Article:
When the United States qualified for the 2014 World Cup on September 10th, the eyes of eager American soccer fans immediately turned to Brazil. Infrastructure issues and worries that stadiums and transport links will not be safe or ready by next summer have plagued the country’s preparations. With an estimated 3 million foreign tourists preparing to descend on Brazil (including upwards of 150,000 Americans, if South Africa 2010 numbers are replicated), the country faces an uphill battle to be fully ready.
Brazil is already taking steps forward, however, with regard to data security. Following the revelation of the NSA’s foreign surveillance programs, Brazilian President Dilma Rousseff is championing legislation that would force foreign Internet companies that do business in Brazil to maintain data centers inside the country. These data centers would then, under the proposed legislation, be subject to Brazil’s privacy laws. Those privacy laws are set to be strengthened in the coming weeks, with a vote on an “Internet Constitution” upcoming in the Brazilian Congress.
The formally-named Marco Civil da Internet (English version) is meant to establish the rights and responsibilities of Brazilian individuals and businesses that use the Internet. The goal of the bill is to establish freedom of online expression, personal data protection, and network neutrality. The legislation could, if enacted and interpreted broadly, even prevent service providers from tracking browsing habits to sell information to advertisers, which would be a huge victory for Internet privacy advocates.
In addition to legislation, Brazil is seeking to remove itself even further from the digital cloud and thus, American surveillance, by establishing direct fiber optic links with neighboring countries. It has already completed these links with Uruguay, and will soon do so with Argentina, allowing government communications between the nations to remain secure. Brazil also hopes to launch its own communications satellite by 2016, allowing sensitive domestic communications to remain in Brazilian control at all times.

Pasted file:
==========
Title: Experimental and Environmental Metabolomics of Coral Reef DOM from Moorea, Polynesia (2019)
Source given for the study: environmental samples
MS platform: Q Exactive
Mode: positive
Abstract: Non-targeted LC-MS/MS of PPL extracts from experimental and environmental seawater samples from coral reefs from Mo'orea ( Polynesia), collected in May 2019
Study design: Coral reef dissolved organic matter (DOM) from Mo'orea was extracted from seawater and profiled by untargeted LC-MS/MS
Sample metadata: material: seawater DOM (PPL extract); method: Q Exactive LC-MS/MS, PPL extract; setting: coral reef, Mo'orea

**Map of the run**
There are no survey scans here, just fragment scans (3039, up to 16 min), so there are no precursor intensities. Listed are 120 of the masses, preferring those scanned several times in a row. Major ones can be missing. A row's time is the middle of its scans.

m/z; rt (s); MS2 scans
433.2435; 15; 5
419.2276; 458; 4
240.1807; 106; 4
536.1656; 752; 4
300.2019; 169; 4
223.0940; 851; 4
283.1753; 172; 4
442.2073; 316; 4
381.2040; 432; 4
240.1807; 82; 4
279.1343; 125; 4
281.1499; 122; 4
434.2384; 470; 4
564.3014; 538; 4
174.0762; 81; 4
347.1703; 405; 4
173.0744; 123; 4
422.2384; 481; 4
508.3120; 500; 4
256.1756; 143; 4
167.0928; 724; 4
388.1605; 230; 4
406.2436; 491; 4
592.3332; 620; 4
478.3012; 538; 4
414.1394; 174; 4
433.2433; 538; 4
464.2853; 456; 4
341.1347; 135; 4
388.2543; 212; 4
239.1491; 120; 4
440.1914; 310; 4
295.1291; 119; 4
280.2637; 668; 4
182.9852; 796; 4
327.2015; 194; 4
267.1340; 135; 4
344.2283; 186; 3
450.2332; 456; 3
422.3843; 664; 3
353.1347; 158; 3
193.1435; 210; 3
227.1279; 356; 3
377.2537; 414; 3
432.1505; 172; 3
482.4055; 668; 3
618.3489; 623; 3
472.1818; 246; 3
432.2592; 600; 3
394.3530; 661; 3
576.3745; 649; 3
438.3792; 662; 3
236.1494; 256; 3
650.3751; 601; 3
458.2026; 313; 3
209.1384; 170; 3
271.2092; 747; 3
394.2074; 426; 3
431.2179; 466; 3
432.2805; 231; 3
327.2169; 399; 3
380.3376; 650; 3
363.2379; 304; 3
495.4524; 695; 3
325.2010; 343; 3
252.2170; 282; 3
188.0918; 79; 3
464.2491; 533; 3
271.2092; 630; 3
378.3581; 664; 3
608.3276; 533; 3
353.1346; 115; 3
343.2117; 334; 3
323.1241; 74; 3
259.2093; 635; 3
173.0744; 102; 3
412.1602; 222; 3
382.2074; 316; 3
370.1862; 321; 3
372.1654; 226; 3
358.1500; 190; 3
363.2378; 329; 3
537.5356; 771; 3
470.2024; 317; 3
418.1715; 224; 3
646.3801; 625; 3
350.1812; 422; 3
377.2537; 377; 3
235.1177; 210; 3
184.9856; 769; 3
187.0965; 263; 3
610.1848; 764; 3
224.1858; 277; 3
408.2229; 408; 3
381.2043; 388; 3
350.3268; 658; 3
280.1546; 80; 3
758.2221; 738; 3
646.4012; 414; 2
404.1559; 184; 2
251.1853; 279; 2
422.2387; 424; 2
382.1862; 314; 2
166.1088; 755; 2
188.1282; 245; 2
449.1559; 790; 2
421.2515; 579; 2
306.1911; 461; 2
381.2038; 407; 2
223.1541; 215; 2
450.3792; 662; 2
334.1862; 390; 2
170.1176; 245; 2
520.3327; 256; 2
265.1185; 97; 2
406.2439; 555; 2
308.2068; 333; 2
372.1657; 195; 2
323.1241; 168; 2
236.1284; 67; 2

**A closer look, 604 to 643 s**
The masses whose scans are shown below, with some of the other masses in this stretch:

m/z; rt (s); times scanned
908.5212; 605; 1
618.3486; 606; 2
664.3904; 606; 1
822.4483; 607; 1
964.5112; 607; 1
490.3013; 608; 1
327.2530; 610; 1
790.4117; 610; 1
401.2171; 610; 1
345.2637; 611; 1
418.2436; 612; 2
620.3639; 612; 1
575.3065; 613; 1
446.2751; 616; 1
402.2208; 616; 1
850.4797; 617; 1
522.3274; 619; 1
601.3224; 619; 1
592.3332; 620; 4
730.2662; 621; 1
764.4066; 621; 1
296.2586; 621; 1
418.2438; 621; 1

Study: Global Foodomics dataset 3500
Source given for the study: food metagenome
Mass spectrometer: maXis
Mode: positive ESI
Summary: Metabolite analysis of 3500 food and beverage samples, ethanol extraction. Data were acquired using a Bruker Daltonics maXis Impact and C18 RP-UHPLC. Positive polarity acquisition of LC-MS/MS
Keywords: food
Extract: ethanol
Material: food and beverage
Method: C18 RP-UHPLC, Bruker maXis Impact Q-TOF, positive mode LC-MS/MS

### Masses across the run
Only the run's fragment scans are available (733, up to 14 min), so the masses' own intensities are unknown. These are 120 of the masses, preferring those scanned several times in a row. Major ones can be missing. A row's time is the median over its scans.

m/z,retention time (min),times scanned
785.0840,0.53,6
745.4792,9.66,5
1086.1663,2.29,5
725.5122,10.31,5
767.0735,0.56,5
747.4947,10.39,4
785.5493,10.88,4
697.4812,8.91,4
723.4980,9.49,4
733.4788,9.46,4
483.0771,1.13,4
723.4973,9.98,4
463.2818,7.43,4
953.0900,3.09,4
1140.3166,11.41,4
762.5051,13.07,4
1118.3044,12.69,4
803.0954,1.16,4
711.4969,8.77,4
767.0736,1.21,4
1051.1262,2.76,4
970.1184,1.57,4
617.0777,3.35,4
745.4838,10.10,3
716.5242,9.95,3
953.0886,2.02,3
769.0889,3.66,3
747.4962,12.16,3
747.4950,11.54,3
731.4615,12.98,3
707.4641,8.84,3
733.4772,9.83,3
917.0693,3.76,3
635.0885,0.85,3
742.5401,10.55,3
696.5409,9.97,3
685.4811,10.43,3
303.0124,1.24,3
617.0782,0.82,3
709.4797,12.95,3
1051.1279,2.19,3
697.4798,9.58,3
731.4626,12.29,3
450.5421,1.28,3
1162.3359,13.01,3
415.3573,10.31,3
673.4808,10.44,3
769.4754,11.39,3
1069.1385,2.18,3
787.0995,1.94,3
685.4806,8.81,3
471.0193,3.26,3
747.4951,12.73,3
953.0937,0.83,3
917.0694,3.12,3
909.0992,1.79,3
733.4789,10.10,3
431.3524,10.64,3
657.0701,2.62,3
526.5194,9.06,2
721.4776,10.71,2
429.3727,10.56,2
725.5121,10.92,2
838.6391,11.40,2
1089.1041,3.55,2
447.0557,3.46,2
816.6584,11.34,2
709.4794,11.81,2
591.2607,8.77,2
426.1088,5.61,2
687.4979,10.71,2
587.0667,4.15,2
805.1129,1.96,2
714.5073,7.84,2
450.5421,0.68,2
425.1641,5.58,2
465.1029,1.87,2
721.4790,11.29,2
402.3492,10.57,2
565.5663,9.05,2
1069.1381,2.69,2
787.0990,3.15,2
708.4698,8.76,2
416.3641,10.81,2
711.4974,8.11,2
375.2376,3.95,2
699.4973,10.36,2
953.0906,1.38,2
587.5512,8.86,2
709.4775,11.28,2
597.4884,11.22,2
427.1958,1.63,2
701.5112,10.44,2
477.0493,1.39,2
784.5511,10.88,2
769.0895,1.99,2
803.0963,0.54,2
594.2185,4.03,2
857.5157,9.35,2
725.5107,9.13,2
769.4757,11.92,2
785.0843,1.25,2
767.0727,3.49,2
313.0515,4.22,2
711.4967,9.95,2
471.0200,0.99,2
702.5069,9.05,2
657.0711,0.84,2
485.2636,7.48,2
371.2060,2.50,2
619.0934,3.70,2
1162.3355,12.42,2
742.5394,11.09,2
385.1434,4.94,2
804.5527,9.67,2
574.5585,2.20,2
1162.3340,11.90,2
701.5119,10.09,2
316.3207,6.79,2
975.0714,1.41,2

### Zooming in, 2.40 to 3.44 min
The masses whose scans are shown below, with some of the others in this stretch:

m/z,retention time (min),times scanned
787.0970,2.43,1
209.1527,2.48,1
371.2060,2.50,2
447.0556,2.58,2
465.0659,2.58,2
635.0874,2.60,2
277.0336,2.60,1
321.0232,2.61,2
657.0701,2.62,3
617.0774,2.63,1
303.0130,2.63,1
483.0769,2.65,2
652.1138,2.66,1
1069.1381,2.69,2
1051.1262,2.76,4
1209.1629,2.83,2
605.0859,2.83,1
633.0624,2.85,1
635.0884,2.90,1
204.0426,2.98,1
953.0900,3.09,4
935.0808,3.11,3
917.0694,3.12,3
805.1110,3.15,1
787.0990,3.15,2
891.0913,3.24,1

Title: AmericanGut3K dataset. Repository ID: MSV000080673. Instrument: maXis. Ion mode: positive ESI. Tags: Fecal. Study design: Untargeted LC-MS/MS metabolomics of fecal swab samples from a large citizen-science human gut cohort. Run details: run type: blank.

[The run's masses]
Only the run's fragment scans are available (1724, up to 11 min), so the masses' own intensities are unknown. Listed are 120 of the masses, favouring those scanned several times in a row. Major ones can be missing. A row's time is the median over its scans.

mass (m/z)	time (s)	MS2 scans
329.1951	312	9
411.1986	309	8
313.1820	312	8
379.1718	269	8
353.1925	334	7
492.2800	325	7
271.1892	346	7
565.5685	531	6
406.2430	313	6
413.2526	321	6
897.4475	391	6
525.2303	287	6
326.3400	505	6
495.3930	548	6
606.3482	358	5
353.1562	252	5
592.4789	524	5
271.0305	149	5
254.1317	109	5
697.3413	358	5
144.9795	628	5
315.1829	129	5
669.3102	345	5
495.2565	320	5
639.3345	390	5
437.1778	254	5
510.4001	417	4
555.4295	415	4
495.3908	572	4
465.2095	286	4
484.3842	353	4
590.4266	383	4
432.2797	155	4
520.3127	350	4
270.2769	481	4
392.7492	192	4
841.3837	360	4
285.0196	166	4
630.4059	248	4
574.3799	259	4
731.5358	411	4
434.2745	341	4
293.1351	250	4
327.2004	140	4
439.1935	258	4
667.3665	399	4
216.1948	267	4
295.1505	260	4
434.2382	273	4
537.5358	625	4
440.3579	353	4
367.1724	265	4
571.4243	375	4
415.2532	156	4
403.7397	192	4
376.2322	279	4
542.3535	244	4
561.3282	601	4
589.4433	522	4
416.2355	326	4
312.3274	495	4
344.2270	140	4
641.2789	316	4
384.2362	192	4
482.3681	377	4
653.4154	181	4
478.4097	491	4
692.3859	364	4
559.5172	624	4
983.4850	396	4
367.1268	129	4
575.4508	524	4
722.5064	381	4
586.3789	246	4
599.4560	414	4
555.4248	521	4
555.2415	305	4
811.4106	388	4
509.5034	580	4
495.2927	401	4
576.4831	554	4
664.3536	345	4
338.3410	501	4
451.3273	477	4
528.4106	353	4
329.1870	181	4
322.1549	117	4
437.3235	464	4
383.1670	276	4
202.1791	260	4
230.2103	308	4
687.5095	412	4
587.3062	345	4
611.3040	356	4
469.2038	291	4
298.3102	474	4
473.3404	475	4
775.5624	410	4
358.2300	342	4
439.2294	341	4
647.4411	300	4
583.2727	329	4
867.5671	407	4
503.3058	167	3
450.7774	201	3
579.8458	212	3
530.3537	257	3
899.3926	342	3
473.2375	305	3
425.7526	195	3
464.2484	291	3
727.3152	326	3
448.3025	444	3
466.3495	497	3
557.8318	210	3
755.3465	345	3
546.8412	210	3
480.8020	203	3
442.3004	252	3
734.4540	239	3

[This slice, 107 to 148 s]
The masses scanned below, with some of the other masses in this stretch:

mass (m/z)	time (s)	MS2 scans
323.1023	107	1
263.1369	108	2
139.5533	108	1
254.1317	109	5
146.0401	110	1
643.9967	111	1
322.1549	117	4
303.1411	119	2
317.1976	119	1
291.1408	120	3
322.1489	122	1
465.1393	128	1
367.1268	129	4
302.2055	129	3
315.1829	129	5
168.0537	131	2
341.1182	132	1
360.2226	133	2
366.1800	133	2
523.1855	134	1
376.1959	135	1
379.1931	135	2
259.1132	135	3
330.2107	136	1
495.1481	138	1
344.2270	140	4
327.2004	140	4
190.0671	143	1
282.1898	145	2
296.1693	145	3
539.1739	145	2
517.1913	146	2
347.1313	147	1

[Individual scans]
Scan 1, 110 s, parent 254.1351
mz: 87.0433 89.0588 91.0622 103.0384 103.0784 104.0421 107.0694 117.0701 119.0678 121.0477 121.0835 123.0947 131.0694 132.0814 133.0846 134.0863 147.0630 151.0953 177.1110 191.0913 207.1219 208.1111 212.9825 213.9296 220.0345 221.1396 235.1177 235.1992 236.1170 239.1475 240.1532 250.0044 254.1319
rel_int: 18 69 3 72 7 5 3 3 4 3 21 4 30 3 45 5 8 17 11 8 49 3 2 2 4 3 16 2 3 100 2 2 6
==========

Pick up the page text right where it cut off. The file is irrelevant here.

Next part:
While the steps Brazil is taking to ensure Internet data and communications security are encouraging, the country’s infrastructure in other areas falls well short. The U.S. State Department has a note on its website, warning visitors to Brazil to be cautious around banks and ATMs that accept American debit and credit cards, because some visitors have “[received] billing statements with unauthorized charges after returning from a visit to Brazil, or [have discovered] that their cards were cloned or duplicated without their knowledge.”
Brazil also has an unseemly reputation for being one of the world’s largest producers of spam, Trojan viruses, and phishing programs. The government has taken steps to combat this issue by passing legislation that would make digital fraud a criminal offense punishable by prison time. It is unknown whether this legislation will have a significant impact ahead of the World Cup. Foreign tourists who are not fluent in Portuguese could find themselves accidentally stumbling onto illegitimate websites and could put themselves and their digital identity at significant risk.
For those planning on going to Brazil for the World Cup, the advice to protect oneself remains the same as it does when traveling to any foreign country. Remain vigilant, use ATMs only in secure locations with no one loitering nearby, and as always, keep passwords and PINs private and secure.
If you believe that you are a victim of financial fraud, Forensicon can help. We have the experience and technology to assist you or your company with all digital and electronic analysis. To learn more about how our computer forensic specialists can assist your firm, call us at 1-888-427-5667 or visit us on the web at www.forensicon.com.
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